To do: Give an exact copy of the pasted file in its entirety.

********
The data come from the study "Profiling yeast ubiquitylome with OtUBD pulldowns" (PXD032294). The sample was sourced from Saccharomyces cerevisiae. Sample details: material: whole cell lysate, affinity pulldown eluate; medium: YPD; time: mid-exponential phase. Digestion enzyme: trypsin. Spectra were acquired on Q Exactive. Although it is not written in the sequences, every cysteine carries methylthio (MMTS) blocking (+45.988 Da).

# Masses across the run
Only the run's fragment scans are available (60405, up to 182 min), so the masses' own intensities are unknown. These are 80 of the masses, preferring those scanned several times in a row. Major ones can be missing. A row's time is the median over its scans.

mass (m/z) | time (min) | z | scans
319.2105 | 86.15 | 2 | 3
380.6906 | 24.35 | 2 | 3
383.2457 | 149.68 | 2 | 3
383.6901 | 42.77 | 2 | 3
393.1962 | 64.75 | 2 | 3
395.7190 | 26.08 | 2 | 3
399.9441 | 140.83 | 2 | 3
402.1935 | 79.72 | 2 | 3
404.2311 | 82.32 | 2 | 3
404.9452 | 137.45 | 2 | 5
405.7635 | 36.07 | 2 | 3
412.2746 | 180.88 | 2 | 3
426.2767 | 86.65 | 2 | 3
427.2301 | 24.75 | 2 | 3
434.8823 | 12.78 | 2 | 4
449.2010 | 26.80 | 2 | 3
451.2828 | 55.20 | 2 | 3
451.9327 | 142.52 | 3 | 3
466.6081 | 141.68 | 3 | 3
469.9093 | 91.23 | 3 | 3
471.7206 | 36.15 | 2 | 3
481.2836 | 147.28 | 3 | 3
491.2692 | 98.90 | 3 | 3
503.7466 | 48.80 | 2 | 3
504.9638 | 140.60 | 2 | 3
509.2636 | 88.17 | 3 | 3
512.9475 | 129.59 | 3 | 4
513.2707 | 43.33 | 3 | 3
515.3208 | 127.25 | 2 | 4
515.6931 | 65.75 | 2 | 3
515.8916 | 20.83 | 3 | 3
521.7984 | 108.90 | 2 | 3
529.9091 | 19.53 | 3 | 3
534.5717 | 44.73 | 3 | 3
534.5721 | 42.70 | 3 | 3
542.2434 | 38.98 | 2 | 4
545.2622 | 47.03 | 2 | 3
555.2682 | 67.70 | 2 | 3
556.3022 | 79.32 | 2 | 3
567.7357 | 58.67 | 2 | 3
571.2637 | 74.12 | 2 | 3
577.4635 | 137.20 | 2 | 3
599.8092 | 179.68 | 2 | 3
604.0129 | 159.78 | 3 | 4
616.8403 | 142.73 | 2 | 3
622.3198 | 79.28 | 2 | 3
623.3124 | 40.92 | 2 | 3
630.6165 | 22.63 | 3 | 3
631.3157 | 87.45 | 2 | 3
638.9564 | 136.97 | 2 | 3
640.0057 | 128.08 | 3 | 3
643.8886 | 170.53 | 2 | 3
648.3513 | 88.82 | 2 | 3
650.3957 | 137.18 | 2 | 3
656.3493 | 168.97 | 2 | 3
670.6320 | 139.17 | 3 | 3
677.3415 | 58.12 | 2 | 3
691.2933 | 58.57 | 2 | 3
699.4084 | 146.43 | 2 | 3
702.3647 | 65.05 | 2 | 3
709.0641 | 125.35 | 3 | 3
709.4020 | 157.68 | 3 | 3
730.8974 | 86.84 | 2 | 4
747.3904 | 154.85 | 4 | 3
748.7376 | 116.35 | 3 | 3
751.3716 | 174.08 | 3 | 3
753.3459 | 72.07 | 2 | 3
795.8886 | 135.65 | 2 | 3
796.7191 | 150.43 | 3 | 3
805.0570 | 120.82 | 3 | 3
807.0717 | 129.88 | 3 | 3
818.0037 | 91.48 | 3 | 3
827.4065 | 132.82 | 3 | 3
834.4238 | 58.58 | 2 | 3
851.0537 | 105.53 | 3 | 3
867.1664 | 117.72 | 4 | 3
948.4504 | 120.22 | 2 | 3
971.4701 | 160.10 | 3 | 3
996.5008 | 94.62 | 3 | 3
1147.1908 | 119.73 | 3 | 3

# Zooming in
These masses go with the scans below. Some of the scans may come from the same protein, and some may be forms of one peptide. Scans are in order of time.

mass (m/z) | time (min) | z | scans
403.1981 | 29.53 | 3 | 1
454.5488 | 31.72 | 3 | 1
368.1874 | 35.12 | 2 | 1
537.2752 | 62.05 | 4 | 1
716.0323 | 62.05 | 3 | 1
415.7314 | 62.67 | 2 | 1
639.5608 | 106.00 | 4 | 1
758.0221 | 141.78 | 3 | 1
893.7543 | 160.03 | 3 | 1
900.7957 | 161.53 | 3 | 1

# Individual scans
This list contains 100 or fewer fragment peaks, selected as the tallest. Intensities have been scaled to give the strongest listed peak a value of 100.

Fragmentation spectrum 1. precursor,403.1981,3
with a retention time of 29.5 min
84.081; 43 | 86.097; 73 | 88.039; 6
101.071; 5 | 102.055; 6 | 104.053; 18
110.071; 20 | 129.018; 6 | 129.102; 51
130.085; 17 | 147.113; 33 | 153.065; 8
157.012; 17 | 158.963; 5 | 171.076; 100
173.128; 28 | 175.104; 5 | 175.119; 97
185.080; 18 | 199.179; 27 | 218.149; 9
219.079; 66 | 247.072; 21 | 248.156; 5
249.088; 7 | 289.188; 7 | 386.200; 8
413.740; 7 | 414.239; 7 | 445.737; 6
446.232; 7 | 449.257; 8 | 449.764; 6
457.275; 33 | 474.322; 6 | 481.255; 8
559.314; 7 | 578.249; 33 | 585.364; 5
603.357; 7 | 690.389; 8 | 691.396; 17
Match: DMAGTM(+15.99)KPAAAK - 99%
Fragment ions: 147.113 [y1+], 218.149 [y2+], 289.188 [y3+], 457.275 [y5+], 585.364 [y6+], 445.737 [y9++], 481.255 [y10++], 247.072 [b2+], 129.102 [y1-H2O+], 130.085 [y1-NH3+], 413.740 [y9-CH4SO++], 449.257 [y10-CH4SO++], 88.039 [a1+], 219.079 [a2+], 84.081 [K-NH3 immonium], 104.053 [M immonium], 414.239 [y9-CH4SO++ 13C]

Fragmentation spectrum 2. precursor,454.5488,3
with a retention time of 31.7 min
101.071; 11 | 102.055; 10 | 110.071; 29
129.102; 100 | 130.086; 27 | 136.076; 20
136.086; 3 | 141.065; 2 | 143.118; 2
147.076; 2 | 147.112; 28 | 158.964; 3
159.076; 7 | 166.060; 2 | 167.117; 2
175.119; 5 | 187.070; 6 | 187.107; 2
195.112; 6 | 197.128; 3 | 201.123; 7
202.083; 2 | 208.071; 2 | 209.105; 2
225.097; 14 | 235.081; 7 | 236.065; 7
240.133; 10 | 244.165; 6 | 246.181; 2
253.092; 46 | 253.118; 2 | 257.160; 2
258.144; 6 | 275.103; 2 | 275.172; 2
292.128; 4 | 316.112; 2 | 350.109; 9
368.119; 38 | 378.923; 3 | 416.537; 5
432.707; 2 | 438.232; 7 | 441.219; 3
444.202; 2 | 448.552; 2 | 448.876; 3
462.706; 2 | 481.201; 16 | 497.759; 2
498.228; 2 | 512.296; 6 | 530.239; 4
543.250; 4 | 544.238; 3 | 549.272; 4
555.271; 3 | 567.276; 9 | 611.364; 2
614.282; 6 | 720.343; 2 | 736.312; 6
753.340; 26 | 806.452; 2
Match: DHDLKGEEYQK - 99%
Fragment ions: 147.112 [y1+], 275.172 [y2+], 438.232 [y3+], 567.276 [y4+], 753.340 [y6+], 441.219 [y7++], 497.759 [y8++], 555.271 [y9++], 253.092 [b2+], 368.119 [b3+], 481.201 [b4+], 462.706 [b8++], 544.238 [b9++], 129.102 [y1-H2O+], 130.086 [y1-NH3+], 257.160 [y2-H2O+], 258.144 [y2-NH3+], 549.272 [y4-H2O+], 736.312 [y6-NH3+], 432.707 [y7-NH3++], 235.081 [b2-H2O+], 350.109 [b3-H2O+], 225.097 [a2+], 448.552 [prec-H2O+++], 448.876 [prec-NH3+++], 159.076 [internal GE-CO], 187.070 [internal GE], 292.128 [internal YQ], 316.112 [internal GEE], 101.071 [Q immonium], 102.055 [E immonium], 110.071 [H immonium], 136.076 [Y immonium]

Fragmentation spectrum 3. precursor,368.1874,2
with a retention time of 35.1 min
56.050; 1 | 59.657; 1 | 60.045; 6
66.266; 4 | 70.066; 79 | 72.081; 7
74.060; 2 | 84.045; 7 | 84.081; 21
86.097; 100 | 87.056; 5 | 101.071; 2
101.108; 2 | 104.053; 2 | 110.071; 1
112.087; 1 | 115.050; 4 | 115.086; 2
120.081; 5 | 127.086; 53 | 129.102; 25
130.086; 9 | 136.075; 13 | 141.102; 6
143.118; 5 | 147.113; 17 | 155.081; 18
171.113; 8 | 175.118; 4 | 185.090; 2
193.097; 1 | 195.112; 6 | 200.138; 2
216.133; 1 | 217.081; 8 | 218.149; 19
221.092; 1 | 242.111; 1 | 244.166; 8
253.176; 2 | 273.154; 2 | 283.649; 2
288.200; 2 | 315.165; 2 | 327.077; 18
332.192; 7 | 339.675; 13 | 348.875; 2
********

The data come from the study "Profiling yeast ubiquitylome with OtUBD pulldowns" (PXD032294). The sample was sourced from Saccharomyces cerevisiae. Sample details: material: whole cell lysate, affinity pulldown eluate; medium: YPD; time: mid-exponential phase. Digestion enzyme: trypsin. Spectra were acquired on Q Exactive. Although it is not written in the sequences, every cysteine carries methylthio (MMTS) blocking (+45.988 Da).

# Masses across the run
Only the run's fragment scans are available (60405, up to 182 min), so the masses' own intensities are unknown. These are 80 of the masses, preferring those scanned several times in a row. Major ones can be missing. A row's time is the median over its scans.

mass (m/z) | time (min) | z | scans
319.2105 | 86.15 | 2 | 3
380.6906 | 24.35 | 2 | 3
383.2457 | 149.68 | 2 | 3
383.6901 | 42.77 | 2 | 3
393.1962 | 64.75 | 2 | 3
395.7190 | 26.08 | 2 | 3
399.9441 | 140.83 | 2 | 3
402.1935 | 79.72 | 2 | 3
404.2311 | 82.32 | 2 | 3
404.9452 | 137.45 | 2 | 5
405.7635 | 36.07 | 2 | 3
412.2746 | 180.88 | 2 | 3
426.2767 | 86.65 | 2 | 3
427.2301 | 24.75 | 2 | 3
434.8823 | 12.78 | 2 | 4
449.2010 | 26.80 | 2 | 3
451.2828 | 55.20 | 2 | 3
451.9327 | 142.52 | 3 | 3
466.6081 | 141.68 | 3 | 3
469.9093 | 91.23 | 3 | 3
471.7206 | 36.15 | 2 | 3
481.2836 | 147.28 | 3 | 3
491.2692 | 98.90 | 3 | 3
503.7466 | 48.80 | 2 | 3
504.9638 | 140.60 | 2 | 3
509.2636 | 88.17 | 3 | 3
512.9475 | 129.59 | 3 | 4
513.2707 | 43.33 | 3 | 3
515.3208 | 127.25 | 2 | 4
515.6931 | 65.75 | 2 | 3
515.8916 | 20.83 | 3 | 3
521.7984 | 108.90 | 2 | 3
529.9091 | 19.53 | 3 | 3
534.5717 | 44.73 | 3 | 3
534.5721 | 42.70 | 3 | 3
542.2434 | 38.98 | 2 | 4
545.2622 | 47.03 | 2 | 3
555.2682 | 67.70 | 2 | 3
556.3022 | 79.32 | 2 | 3
567.7357 | 58.67 | 2 | 3
571.2637 | 74.12 | 2 | 3
577.4635 | 137.20 | 2 | 3
599.8092 | 179.68 | 2 | 3
604.0129 | 159.78 | 3 | 4
616.8403 | 142.73 | 2 | 3
622.3198 | 79.28 | 2 | 3
623.3124 | 40.92 | 2 | 3
630.6165 | 22.63 | 3 | 3
631.3157 | 87.45 | 2 | 3
638.9564 | 136.97 | 2 | 3
640.0057 | 128.08 | 3 | 3
643.8886 | 170.53 | 2 | 3
648.3513 | 88.82 | 2 | 3
650.3957 | 137.18 | 2 | 3
656.3493 | 168.97 | 2 | 3
670.6320 | 139.17 | 3 | 3
677.3415 | 58.12 | 2 | 3
691.2933 | 58.57 | 2 | 3
699.4084 | 146.43 | 2 | 3
702.3647 | 65.05 | 2 | 3
709.0641 | 125.35 | 3 | 3
709.4020 | 157.68 | 3 | 3
730.8974 | 86.84 | 2 | 4
747.3904 | 154.85 | 4 | 3
748.7376 | 116.35 | 3 | 3
751.3716 | 174.08 | 3 | 3
753.3459 | 72.07 | 2 | 3
795.8886 | 135.65 | 2 | 3
796.7191 | 150.43 | 3 | 3
805.0570 | 120.82 | 3 | 3
807.0717 | 129.88 | 3 | 3
818.0037 | 91.48 | 3 | 3
827.4065 | 132.82 | 3 | 3
834.4238 | 58.58 | 2 | 3
851.0537 | 105.53 | 3 | 3
867.1664 | 117.72 | 4 | 3
948.4504 | 120.22 | 2 | 3
971.4701 | 160.10 | 3 | 3
996.5008 | 94.62 | 3 | 3
1147.1908 | 119.73 | 3 | 3

# Zooming in
These masses go with the scans below. Some of the scans may come from the same protein, and some may be forms of one peptide. Scans are in order of time.

mass (m/z) | time (min) | z | scans
403.1981 | 29.53 | 3 | 1
454.5488 | 31.72 | 3 | 1
368.1874 | 35.12 | 2 | 1
537.2752 | 62.05 | 4 | 1
716.0323 | 62.05 | 3 | 1
415.7314 | 62.67 | 2 | 1
639.5608 | 106.00 | 4 | 1
758.0221 | 141.78 | 3 | 1
893.7543 | 160.03 | 3 | 1
900.7957 | 161.53 | 3 | 1

# Individual scans
This list contains 100 or fewer fragment peaks, selected as the tallest. Intensities have been scaled to give the strongest listed peak a value of 100.

Fragmentation spectrum 1. precursor,403.1981,3
with a retention time of 29.5 min
84.081; 43 | 86.097; 73 | 88.039; 6
101.071; 5 | 102.055; 6 | 104.053; 18
110.071; 20 | 129.018; 6 | 129.102; 51
130.085; 17 | 147.113; 33 | 153.065; 8
157.012; 17 | 158.963; 5 | 171.076; 100
173.128; 28 | 175.104; 5 | 175.119; 97
185.080; 18 | 199.179; 27 | 218.149; 9
219.079; 66 | 247.072; 21 | 248.156; 5
249.088; 7 | 289.188; 7 | 386.200; 8
413.740; 7 | 414.239; 7 | 445.737; 6
446.232; 7 | 449.257; 8 | 449.764; 6
457.275; 33 | 474.322; 6 | 481.255; 8
559.314; 7 | 578.249; 33 | 585.364; 5
603.357; 7 | 690.389; 8 | 691.396; 17
Match: DMAGTM(+15.99)KPAAAK - 99%
Fragment ions: 147.113 [y1+], 218.149 [y2+], 289.188 [y3+], 457.275 [y5+], 585.364 [y6+], 445.737 [y9++], 481.255 [y10++], 247.072 [b2+], 129.102 [y1-H2O+], 130.085 [y1-NH3+], 413.740 [y9-CH4SO++], 449.257 [y10-CH4SO++], 88.039 [a1+], 219.079 [a2+], 84.081 [K-NH3 immonium], 104.053 [M immonium], 414.239 [y9-CH4SO++ 13C]

Fragmentation spectrum 2. precursor,454.5488,3
with a retention time of 31.7 min
101.071; 11 | 102.055; 10 | 110.071; 29
129.102; 100 | 130.086; 27 | 136.076; 20
136.086; 3 | 141.065; 2 | 143.118; 2
147.076; 2 | 147.112; 28 | 158.964; 3
159.076; 7 | 166.060; 2 | 167.117; 2
175.119; 5 | 187.070; 6 | 187.107; 2
195.112; 6 | 197.128; 3 | 201.123; 7
202.083; 2 | 208.071; 2 | 209.105; 2
225.097; 14 | 235.081; 7 | 236.065; 7
240.133; 10 | 244.165; 6 | 246.181; 2
253.092; 46 | 253.118; 2 | 257.160; 2
258.144; 6 | 275.103; 2 | 275.172; 2
292.128; 4 | 316.112; 2 | 350.109; 9
368.119; 38 | 378.923; 3 | 416.537; 5
432.707; 2 | 438.232; 7 | 441.219; 3
444.202; 2 | 448.552; 2 | 448.876; 3
462.706; 2 | 481.201; 16 | 497.759; 2
498.228; 2 | 512.296; 6 | 530.239; 4
543.250; 4 | 544.238; 3 | 549.272; 4
555.271; 3 | 567.276; 9 | 611.364; 2
614.282; 6 | 720.343; 2 | 736.312; 6
753.340; 26 | 806.452; 2
Match: DHDLKGEEYQK - 99%
Fragment ions: 147.112 [y1+], 275.172 [y2+], 438.232 [y3+], 567.276 [y4+], 753.340 [y6+], 441.219 [y7++], 497.759 [y8++], 555.271 [y9++], 253.092 [b2+], 368.119 [b3+], 481.201 [b4+], 462.706 [b8++], 544.238 [b9++], 129.102 [y1-H2O+], 130.086 [y1-NH3+], 257.160 [y2-H2O+], 258.144 [y2-NH3+], 549.272 [y4-H2O+], 736.312 [y6-NH3+], 432.707 [y7-NH3++], 235.081 [b2-H2O+], 350.109 [b3-H2O+], 225.097 [a2+], 448.552 [prec-H2O+++], 448.876 [prec-NH3+++], 159.076 [internal GE-CO], 187.070 [internal GE], 292.128 [internal YQ], 316.112 [internal GEE], 101.071 [Q immonium], 102.055 [E immonium], 110.071 [H immonium], 136.076 [Y immonium]

Fragmentation spectrum 3. precursor,368.1874,2
with a retention time of 35.1 min
56.050; 1 | 59.657; 1 | 60.045; 6
66.266; 4 | 70.066; 79 | 72.081; 7
74.060; 2 | 84.045; 7 | 84.081; 21
86.097; 100 | 87.056; 5 | 101.071; 2
101.108; 2 | 104.053; 2 | 110.071; 1
112.087; 1 | 115.050; 4 | 115.086; 2
120.081; 5 | 127.086; 53 | 129.102; 25
130.086; 9 | 136.075; 13 | 141.102; 6
143.118; 5 | 147.113; 17 | 155.081; 18
171.113; 8 | 175.118; 4 | 185.090; 2
193.097; 1 | 195.112; 6 | 200.138; 2
216.133; 1 | 217.081; 8 | 218.149; 19
221.092; 1 | 242.111; 1 | 244.166; 8
253.176; 2 | 273.154; 2 | 283.649; 2
288.200; 2 | 315.165; 2 | 327.077; 18
332.192; 7 | 339.675; 13 | 348.875; 2